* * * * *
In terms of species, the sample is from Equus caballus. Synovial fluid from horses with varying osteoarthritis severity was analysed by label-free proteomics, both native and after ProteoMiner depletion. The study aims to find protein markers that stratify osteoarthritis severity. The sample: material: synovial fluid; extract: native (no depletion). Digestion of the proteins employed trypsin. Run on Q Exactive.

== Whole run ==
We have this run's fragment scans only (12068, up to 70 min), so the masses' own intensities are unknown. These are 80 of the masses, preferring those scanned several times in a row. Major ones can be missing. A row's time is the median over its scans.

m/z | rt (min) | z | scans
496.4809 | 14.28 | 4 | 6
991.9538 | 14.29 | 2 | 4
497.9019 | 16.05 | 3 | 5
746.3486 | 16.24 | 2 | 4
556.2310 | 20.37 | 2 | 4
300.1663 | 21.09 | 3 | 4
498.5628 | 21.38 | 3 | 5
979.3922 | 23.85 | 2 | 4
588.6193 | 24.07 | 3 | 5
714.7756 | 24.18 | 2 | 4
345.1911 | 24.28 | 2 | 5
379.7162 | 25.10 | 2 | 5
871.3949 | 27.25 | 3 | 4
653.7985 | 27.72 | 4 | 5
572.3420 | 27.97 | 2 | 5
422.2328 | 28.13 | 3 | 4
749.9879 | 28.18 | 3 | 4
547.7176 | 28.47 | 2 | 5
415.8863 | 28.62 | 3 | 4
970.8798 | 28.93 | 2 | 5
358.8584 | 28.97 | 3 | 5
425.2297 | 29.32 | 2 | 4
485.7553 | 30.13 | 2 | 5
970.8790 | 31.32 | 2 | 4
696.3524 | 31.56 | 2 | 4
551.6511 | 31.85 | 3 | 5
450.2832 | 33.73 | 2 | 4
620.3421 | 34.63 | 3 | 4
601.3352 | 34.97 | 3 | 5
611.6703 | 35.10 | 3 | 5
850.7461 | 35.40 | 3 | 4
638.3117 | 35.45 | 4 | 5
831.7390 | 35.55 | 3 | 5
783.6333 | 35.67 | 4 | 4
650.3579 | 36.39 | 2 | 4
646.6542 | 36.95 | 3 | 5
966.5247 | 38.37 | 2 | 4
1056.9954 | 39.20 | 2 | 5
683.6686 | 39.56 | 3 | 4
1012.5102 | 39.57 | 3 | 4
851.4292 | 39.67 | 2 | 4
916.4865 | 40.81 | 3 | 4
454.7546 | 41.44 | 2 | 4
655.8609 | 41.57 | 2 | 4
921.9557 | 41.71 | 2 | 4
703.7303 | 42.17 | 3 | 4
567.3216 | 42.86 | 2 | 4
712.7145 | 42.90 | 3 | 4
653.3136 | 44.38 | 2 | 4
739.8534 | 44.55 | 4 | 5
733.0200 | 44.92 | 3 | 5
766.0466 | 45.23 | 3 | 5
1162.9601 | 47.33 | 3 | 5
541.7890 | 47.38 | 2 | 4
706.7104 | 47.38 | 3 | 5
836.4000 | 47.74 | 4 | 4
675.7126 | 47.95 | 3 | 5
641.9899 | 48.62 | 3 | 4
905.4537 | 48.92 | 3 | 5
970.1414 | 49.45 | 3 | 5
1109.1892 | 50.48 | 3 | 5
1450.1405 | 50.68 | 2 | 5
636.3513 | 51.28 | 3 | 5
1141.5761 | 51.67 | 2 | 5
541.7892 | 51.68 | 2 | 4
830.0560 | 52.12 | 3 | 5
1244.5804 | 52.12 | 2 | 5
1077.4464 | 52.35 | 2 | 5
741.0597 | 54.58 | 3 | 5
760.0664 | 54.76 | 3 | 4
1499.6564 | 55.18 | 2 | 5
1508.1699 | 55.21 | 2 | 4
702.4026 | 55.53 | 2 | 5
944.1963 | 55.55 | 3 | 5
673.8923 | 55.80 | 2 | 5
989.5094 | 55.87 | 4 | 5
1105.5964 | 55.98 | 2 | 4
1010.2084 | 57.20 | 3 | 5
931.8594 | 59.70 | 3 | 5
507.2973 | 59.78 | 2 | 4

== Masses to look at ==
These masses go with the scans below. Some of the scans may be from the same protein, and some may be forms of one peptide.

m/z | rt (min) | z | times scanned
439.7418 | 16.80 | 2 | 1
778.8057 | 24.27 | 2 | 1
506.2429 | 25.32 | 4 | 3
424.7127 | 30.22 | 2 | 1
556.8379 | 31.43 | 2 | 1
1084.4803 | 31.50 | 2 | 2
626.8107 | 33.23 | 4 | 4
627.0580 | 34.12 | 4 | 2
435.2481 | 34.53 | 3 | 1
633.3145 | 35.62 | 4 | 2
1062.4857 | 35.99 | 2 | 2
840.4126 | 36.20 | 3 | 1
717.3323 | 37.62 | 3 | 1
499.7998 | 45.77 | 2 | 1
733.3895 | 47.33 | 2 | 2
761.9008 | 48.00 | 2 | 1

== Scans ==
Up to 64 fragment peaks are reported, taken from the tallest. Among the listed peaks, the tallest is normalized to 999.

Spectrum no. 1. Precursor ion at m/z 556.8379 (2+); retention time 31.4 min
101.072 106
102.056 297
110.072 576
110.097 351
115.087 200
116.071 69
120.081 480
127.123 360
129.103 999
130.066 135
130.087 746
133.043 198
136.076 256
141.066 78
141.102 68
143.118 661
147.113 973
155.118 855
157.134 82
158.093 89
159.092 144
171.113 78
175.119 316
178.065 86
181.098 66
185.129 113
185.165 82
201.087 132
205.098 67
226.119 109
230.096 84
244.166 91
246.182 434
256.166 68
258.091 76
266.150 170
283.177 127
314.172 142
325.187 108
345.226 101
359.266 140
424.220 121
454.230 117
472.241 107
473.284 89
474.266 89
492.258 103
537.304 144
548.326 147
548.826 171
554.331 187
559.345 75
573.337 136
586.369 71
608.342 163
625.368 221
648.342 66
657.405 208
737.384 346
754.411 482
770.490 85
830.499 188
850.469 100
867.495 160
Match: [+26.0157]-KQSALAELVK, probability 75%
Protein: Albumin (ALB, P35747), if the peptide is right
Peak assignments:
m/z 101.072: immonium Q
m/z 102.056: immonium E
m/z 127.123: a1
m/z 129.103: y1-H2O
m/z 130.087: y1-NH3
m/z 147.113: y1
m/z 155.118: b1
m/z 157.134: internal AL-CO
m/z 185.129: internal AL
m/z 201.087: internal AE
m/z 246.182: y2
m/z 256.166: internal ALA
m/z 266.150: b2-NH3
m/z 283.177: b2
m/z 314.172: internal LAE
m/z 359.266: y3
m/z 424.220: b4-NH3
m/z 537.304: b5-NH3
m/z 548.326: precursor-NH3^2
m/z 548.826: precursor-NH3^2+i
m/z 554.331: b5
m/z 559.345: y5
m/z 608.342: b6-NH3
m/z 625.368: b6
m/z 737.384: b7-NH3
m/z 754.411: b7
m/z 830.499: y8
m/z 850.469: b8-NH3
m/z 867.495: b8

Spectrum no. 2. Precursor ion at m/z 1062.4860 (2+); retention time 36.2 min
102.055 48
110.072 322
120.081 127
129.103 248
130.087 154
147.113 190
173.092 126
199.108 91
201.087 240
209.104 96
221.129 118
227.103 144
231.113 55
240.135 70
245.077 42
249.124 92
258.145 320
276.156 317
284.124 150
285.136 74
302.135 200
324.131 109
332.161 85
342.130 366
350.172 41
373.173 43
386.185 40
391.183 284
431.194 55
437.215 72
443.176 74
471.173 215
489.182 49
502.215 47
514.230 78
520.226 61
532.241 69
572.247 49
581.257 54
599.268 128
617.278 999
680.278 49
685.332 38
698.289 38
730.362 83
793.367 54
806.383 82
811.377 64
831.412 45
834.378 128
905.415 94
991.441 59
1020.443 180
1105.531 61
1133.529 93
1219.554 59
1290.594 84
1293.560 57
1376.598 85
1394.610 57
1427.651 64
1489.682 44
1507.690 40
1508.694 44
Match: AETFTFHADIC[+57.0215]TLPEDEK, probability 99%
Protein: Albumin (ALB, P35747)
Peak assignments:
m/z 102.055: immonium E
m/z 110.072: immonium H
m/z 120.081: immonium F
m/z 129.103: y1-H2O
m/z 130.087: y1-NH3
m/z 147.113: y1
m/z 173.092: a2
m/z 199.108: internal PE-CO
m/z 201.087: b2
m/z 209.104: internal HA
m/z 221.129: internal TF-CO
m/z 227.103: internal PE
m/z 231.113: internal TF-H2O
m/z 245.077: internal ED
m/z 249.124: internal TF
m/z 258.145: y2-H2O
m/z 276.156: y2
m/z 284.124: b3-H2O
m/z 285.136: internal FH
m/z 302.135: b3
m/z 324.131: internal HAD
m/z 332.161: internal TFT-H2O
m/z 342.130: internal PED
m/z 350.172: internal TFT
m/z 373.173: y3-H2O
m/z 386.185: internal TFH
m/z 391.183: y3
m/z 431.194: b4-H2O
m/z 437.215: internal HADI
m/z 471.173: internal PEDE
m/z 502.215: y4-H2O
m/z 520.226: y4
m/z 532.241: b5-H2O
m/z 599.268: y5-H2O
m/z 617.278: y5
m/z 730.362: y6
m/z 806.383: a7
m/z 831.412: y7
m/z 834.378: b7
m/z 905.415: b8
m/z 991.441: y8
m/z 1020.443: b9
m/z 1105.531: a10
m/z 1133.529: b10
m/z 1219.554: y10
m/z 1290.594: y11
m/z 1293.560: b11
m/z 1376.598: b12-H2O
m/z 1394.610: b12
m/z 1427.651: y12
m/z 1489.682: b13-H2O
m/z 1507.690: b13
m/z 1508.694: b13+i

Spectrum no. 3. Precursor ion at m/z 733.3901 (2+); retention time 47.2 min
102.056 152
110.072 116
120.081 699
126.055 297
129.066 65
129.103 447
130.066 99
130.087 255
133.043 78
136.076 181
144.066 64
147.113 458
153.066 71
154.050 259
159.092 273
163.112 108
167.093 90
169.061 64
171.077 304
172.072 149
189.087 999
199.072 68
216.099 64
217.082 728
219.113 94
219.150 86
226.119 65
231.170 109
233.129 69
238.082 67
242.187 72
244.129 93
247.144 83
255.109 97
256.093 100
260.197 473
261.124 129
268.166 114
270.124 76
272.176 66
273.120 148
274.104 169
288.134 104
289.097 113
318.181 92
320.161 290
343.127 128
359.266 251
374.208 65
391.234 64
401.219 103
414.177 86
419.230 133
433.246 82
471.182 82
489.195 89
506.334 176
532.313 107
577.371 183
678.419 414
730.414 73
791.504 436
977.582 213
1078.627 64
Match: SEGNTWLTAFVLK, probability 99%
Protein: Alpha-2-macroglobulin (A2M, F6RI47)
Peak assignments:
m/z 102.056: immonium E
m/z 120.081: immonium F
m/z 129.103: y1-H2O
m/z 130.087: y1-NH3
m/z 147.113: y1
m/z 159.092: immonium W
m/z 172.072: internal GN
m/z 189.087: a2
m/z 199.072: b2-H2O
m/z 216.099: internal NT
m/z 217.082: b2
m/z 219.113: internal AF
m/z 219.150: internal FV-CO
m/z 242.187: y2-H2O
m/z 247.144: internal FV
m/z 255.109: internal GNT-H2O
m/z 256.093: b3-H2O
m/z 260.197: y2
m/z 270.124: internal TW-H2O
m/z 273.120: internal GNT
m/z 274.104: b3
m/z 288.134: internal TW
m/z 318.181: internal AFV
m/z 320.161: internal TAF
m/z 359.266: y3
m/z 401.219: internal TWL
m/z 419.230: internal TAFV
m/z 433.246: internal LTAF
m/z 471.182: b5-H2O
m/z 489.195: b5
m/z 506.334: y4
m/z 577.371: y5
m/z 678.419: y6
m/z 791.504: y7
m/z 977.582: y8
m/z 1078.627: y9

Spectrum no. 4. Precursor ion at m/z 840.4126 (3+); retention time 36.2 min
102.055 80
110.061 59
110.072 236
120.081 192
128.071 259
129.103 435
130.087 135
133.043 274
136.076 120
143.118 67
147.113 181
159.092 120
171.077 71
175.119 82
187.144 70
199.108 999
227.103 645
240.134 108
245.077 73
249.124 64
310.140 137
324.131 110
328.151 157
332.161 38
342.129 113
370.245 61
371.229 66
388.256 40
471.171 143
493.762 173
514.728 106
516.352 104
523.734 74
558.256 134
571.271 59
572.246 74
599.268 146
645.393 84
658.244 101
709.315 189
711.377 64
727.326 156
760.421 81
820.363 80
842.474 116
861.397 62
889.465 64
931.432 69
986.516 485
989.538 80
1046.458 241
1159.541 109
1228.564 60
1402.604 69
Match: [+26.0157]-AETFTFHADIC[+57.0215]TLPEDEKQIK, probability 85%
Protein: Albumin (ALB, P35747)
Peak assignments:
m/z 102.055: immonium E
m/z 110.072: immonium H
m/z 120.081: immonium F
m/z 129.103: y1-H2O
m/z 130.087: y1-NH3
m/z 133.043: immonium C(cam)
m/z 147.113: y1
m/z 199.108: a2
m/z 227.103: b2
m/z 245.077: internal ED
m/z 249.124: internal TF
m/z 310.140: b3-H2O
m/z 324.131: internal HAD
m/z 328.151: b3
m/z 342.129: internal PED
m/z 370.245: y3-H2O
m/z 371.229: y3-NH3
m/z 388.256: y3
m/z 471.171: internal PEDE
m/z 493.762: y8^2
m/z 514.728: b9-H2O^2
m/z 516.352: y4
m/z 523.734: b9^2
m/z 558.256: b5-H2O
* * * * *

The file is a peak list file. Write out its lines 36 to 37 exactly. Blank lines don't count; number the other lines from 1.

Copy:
638.3117 | 35.45 | 4 | 5
831.7390 | 35.55 | 3 | 5